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How To> 19th c. Race Relations

Race Relations in 19th Century America:

Emmanuel Dabney
and Vince Petty
Ambrotype by Bob Szabo

Historically accurate portrayals of the many facets of 19th century race relations pose a considerable challenge to living history interpreters, as these issues are still a source of sensitivity among much of the spectating public. AGSAS probably has the largest percentage of African American and Asian reenactors of any authentic civilian reenacting group, and we are committed to tackling this interpretative challenge with honesty and historical accuracy.

We are more interested in being historically correct than politically correct and often interpret little-appreciated aspects of 19th century history such as Free Persons of Color and Black Confederate sympathizers, as well as the more traditionally understood roles. We also deal with the societal role of Asian and other immigrant populations in the era. African Americans are underrepresented in the reenacting hobby, and we have an active outreach program.

Articles on this Website:

Articles / Resources On Other Sites:

  • Cultural Life of the Plantation (George Washington University Website)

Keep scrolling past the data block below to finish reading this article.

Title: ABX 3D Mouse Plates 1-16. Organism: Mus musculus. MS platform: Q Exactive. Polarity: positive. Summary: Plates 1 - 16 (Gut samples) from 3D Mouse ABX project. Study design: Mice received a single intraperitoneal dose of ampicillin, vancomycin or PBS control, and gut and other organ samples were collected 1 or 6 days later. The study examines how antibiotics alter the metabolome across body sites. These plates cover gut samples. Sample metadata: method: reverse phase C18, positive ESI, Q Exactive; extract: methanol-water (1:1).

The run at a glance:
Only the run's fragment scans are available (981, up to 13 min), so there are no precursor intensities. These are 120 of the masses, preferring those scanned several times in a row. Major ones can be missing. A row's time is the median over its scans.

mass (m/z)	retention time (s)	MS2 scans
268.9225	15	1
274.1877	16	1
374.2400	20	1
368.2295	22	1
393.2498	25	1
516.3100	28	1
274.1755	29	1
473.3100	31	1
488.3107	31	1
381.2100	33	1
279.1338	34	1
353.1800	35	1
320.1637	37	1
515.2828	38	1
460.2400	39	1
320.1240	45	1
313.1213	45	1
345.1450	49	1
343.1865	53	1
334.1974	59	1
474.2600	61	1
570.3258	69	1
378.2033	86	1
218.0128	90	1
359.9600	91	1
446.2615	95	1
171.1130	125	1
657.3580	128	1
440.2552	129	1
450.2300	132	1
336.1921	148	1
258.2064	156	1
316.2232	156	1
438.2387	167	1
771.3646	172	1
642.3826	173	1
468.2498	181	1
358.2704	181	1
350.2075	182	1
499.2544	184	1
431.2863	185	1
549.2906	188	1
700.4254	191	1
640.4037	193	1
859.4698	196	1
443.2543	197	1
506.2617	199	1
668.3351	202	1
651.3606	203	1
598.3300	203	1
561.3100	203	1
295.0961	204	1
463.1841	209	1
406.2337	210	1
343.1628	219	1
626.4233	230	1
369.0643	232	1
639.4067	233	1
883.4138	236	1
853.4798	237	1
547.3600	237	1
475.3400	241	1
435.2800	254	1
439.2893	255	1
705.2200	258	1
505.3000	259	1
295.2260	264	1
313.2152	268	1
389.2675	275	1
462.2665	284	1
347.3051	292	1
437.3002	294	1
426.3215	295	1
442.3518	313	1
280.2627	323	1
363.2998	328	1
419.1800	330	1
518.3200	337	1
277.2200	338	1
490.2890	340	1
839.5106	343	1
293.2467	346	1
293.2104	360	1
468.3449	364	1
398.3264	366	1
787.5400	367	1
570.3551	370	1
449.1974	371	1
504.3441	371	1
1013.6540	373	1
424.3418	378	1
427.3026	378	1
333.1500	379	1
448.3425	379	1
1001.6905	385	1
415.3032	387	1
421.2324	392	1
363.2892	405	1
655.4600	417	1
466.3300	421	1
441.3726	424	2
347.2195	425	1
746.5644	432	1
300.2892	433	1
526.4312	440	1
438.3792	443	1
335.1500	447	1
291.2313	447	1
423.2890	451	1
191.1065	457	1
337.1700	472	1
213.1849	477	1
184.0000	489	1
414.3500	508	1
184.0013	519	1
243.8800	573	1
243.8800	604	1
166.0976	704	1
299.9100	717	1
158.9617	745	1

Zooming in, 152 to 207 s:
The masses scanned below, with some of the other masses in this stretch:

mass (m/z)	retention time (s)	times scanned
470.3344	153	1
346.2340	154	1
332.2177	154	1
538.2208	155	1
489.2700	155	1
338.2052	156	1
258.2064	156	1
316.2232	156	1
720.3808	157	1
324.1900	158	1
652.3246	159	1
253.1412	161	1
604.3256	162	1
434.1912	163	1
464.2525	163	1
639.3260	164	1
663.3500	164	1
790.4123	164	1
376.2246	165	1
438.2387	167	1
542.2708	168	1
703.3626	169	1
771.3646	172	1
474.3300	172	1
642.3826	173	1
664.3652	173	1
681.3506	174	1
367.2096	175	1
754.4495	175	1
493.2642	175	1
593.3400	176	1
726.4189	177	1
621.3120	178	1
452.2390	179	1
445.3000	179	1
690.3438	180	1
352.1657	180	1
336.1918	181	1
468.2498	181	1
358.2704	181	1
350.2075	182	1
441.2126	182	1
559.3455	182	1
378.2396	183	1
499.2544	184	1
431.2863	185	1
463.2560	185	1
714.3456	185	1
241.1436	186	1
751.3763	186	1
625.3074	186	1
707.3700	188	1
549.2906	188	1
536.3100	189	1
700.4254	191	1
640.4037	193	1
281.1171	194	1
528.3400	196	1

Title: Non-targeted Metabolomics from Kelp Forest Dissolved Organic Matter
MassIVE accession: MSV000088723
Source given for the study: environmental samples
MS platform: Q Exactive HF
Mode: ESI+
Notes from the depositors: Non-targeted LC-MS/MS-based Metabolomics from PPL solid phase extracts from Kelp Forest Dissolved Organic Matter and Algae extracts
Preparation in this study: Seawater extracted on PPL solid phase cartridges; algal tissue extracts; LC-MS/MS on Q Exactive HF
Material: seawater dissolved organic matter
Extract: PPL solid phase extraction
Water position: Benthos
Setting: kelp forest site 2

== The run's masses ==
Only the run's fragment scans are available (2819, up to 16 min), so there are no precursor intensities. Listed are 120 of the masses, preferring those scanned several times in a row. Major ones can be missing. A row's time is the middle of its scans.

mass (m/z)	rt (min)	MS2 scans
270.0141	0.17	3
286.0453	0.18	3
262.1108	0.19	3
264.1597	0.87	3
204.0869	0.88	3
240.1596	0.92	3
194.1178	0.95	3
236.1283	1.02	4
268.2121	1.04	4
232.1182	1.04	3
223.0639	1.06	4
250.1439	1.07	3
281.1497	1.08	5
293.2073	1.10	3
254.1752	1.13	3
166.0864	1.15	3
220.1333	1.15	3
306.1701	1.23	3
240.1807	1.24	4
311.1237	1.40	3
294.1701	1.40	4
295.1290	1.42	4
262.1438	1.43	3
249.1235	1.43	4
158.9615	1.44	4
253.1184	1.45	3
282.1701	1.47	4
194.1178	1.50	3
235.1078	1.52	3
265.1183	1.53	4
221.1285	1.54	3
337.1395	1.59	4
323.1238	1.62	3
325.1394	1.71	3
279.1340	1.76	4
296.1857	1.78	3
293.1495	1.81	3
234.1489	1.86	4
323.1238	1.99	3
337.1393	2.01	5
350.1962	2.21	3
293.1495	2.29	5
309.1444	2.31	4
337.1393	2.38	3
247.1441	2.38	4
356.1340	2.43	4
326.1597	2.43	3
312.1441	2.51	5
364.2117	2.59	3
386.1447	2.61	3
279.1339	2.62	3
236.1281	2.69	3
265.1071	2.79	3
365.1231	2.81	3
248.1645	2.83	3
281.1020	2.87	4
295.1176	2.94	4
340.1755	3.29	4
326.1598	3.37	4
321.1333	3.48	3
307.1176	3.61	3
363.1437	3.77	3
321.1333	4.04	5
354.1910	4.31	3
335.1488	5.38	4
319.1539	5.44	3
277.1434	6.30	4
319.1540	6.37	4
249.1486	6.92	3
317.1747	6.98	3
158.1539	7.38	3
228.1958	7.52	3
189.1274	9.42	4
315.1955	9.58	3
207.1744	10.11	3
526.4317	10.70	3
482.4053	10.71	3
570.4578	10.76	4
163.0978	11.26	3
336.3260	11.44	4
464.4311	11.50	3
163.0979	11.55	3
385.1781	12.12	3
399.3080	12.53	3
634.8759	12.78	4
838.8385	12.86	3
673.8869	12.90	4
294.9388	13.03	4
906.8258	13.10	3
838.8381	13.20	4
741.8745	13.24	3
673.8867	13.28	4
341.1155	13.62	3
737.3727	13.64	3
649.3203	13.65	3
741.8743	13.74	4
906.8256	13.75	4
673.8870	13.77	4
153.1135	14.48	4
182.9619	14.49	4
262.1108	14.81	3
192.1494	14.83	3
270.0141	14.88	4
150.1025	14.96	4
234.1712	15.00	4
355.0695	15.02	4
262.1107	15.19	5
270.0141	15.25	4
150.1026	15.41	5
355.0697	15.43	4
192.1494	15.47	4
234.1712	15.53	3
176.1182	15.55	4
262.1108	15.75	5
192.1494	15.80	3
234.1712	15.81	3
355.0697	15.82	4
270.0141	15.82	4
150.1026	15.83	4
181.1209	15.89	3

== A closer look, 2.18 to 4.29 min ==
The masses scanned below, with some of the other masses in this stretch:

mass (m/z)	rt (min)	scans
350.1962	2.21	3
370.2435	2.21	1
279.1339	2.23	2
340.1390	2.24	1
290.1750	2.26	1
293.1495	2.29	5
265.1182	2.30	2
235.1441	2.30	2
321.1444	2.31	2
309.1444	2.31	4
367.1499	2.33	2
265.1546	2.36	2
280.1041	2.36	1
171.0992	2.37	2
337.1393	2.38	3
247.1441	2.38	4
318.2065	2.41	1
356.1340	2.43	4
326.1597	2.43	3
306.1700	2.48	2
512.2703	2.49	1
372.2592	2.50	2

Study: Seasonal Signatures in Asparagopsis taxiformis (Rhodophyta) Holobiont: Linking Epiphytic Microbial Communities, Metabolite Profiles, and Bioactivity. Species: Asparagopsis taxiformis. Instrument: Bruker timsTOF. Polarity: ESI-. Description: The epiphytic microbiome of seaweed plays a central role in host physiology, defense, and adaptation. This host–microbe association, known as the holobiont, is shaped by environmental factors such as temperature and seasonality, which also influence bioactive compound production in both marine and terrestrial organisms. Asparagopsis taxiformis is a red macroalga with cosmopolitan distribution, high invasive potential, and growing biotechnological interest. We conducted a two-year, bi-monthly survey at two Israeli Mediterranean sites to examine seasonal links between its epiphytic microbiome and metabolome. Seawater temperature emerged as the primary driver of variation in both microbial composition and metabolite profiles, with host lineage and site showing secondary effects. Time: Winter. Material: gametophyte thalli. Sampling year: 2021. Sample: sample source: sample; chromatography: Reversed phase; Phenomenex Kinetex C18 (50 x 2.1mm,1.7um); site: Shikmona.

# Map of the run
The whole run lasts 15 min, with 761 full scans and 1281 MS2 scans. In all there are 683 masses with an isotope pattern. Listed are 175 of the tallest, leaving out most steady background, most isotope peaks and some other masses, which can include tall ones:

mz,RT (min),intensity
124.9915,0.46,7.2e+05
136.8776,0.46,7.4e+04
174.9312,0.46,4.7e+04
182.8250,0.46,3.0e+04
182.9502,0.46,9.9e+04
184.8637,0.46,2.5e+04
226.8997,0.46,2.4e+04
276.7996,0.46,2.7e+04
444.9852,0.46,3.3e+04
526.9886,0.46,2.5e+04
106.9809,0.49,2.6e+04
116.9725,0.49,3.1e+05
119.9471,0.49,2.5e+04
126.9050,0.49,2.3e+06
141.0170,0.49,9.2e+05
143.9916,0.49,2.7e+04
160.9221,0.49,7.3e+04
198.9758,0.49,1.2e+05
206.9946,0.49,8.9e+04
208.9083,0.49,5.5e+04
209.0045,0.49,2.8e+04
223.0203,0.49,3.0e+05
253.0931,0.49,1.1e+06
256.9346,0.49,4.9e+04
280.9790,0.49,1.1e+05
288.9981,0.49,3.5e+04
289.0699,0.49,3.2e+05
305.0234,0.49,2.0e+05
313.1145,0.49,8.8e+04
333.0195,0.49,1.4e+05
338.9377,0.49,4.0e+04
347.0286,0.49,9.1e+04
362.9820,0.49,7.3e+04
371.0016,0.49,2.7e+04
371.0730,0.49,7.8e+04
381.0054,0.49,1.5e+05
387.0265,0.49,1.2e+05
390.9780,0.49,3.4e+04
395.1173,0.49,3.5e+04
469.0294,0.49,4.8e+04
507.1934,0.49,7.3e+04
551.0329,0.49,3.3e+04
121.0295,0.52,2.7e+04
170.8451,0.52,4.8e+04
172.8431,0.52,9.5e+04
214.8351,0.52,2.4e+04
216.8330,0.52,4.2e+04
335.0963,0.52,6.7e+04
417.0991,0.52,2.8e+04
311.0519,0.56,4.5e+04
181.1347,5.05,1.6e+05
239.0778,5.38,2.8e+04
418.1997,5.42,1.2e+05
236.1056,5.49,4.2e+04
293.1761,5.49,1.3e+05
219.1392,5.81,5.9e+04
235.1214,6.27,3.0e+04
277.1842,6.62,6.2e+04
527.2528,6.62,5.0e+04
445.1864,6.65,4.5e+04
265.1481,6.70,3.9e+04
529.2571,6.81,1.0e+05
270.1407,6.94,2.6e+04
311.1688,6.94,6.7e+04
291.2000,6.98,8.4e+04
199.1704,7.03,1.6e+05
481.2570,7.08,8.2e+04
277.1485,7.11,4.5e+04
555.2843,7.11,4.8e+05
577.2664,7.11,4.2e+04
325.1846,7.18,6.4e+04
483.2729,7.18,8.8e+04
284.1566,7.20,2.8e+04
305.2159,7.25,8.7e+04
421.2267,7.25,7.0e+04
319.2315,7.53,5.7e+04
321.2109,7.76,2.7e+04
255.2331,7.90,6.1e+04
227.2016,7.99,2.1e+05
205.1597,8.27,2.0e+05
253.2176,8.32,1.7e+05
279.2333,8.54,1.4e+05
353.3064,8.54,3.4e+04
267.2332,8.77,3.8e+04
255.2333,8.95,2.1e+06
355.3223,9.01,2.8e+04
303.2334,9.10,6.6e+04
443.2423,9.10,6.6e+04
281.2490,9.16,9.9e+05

• UGRR info: National Underground Railroad Center - also Menare Foundation (reenactor Tony Cohen)
  • Uncle Tom's Cabin & American Culture: http://www.iath.virginia.edu/utc/sitemap.html
    This site offers the viewer a chance to understand how Harriet Beecher Stowe's text, Uncle Tom's Cabin affected nineteenth and twentieth century America. The University of Virginia has added information from 1830-1930 including anti-slavery, pro-slavery, and the response of free blacks during the period from 1852-1930. Included in the texts analyzed are Harriet Beecher Stowe's Uncle Tom's Cabin, Debow's Review articles, New Orleans Daily Picayune, Frederick Douglass' Paper, and The Liberator.
  • Furman University: 19th Century Documents: http://facweb.furman.edu/~benson/docs/  
    This excellent website put together by Furman University has transcribed items and made them available from as early as 1775 though the bulk of the material ranges from 1830-1870. The information relates to sectionalism and slavery as it was discussed by those who lived with the issue being a national discussion.  
  • Secession Era Editorials Project: http://history.furman.edu/~benson/docs/index.htm  
    Another part of Furman University's desire to make available the opinions of Northerners and Southerners, in this case through their press of the 1850's. The transcribed newspapers have been arranged by topics of the Nebraska Bill (1854), Caning of Senator Charles Sumner (1856), Dred Scott Supreme Court Case (1857), John Brown's Raid on Harpers Ferry (1859). The project is accompanied by a search engine.  

BIBLIOGRAPHY: Race Relations in the Antebellum South